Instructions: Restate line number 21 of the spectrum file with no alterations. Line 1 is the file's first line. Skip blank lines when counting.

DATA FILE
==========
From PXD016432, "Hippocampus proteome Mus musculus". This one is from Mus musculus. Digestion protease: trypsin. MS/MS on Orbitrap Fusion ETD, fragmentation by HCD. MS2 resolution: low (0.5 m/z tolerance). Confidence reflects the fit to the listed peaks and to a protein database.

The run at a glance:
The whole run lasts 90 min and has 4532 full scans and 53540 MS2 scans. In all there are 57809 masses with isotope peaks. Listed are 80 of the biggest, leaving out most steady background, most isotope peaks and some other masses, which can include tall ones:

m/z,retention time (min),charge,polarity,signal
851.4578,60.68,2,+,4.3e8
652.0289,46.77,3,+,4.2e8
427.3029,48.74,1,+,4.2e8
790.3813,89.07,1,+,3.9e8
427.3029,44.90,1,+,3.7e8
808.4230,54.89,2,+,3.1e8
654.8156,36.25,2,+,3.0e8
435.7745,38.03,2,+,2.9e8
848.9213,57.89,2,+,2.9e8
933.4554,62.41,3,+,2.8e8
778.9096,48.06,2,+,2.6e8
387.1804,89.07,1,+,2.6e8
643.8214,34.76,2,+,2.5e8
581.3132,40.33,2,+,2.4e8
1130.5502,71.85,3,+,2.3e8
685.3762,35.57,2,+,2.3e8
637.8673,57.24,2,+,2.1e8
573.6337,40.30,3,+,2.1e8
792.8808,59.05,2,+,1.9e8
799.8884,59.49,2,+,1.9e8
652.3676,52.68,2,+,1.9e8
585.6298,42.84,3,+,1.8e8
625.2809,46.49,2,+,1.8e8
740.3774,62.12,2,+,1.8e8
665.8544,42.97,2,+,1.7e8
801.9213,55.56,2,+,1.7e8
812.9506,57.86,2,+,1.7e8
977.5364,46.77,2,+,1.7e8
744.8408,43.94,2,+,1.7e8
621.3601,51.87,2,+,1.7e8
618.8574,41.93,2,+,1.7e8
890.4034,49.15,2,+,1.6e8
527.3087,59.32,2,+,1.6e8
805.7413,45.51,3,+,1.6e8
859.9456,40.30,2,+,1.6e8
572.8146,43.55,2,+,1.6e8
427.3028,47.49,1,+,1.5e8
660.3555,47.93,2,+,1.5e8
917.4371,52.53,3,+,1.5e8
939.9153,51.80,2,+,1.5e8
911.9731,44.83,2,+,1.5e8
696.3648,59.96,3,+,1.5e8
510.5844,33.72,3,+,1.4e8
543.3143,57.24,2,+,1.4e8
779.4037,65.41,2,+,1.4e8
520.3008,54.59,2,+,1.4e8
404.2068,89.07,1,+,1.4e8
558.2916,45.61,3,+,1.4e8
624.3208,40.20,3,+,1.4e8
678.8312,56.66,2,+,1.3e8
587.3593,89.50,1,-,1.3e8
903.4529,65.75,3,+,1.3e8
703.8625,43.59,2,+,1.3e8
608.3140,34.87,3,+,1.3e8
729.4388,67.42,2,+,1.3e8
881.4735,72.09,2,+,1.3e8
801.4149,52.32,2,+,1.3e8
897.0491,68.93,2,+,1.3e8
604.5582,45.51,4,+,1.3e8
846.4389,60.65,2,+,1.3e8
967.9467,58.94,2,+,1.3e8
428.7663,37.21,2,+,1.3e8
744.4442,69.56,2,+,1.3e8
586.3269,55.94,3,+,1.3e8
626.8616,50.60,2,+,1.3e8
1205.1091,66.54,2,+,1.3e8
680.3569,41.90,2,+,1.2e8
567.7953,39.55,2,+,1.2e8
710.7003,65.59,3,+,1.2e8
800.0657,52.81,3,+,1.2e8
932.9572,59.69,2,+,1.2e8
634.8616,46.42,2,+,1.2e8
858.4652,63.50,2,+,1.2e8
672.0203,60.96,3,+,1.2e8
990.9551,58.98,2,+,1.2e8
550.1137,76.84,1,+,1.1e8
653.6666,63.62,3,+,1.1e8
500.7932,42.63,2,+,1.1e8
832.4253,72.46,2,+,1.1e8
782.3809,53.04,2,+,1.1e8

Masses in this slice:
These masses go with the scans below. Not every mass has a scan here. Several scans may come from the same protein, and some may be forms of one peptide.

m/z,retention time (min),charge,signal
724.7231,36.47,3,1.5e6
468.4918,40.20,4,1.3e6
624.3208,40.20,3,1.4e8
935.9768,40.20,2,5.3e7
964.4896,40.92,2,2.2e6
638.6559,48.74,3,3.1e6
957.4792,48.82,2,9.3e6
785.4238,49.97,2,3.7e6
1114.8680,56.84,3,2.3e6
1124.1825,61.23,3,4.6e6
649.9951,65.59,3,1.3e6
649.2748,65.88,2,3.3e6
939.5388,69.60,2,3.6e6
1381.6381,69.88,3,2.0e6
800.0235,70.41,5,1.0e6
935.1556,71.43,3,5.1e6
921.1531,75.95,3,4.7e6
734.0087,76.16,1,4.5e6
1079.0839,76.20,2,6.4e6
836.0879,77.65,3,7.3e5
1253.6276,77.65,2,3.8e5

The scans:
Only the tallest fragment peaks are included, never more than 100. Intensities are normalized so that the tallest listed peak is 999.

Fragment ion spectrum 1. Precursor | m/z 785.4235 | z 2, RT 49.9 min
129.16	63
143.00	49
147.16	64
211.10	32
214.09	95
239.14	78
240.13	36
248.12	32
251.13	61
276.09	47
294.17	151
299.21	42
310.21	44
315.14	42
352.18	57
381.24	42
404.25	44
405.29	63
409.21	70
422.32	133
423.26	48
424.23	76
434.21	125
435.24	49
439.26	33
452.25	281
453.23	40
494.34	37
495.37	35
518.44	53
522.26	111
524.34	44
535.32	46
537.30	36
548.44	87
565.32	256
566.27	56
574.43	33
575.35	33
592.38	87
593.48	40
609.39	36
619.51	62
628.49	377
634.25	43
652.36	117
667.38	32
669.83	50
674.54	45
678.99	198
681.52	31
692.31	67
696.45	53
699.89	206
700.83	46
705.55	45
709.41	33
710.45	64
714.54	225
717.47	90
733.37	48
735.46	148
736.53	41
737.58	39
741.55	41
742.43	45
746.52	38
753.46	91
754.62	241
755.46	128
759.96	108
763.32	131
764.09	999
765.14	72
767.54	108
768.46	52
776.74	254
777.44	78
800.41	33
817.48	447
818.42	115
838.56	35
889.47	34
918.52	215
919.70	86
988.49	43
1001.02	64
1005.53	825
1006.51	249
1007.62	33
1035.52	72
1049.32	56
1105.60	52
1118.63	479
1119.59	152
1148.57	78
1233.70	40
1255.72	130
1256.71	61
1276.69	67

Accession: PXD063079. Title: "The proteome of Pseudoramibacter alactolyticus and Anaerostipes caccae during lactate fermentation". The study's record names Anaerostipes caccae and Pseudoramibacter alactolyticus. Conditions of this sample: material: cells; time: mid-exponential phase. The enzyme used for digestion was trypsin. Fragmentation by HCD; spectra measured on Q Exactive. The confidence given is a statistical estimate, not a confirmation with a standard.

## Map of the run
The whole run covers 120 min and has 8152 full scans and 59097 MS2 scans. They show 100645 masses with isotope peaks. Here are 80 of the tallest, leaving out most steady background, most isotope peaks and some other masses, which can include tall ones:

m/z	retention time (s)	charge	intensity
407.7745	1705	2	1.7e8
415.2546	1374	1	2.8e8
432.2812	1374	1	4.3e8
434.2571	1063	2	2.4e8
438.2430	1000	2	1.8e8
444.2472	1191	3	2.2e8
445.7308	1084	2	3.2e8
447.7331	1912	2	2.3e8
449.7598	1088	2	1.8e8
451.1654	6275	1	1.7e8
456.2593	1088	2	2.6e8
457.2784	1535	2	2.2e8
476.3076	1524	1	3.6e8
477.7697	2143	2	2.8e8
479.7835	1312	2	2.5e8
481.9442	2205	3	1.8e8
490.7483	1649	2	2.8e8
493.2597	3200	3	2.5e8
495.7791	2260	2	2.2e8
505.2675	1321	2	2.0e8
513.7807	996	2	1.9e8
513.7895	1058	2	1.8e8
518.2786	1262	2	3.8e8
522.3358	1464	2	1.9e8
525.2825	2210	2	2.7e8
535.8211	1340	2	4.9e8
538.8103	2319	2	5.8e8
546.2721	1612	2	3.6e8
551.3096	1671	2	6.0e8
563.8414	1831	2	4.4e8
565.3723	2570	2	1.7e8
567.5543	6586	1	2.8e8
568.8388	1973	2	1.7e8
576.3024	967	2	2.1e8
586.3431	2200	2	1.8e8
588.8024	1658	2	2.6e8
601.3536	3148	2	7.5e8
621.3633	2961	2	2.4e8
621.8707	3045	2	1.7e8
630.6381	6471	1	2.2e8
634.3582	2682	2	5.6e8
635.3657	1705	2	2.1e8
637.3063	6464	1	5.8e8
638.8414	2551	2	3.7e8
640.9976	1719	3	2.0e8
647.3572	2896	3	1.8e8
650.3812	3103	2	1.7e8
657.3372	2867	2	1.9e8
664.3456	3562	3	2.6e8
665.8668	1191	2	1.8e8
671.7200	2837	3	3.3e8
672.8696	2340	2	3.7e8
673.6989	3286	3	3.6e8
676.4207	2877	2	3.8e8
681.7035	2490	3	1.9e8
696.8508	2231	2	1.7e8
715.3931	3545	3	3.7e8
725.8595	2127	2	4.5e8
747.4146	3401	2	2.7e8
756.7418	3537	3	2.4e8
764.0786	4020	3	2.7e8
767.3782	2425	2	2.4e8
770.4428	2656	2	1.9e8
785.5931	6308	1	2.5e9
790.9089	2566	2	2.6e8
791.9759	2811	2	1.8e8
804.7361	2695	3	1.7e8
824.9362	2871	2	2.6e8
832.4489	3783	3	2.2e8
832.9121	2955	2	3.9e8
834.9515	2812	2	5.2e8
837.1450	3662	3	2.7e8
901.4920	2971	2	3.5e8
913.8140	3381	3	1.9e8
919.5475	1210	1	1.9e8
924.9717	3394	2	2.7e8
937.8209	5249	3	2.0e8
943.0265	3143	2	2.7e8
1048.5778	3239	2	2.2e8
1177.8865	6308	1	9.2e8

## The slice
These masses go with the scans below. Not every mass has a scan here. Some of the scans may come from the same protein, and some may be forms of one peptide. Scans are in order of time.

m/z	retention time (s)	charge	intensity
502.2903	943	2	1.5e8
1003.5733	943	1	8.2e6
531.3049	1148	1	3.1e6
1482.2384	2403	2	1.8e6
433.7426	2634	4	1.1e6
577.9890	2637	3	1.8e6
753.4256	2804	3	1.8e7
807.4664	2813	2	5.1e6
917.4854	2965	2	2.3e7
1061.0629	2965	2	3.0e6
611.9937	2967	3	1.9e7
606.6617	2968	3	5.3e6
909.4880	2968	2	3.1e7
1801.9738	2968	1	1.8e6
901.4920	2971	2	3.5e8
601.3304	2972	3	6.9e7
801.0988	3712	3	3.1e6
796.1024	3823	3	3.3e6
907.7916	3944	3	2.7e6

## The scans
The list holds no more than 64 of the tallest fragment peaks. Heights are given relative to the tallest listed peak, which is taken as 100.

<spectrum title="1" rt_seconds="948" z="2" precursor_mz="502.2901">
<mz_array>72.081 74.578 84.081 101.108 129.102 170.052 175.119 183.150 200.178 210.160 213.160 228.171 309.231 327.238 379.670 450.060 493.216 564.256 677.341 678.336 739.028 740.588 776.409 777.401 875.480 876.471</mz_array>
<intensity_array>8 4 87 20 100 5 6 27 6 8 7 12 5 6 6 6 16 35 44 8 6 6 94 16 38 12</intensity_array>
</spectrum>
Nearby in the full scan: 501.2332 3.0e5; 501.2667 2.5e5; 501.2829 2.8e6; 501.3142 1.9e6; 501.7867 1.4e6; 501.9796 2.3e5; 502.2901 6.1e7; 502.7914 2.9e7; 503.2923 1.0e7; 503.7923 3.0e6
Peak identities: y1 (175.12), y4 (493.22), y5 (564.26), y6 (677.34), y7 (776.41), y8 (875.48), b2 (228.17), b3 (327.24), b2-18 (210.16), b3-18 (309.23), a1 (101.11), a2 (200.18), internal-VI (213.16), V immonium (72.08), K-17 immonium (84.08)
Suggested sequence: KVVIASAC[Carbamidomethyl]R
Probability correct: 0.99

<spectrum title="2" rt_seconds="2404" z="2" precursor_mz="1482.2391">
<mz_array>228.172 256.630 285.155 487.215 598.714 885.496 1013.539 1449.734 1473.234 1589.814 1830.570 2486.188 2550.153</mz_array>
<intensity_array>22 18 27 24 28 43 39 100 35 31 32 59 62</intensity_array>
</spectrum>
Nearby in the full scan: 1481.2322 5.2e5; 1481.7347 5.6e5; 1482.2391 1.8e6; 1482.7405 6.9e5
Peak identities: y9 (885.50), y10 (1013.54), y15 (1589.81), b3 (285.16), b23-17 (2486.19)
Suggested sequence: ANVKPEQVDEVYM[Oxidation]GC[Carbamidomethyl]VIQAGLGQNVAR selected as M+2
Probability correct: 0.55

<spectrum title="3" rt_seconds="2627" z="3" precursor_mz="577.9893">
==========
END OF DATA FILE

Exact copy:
637.8673,57.24,2,+,2.1e8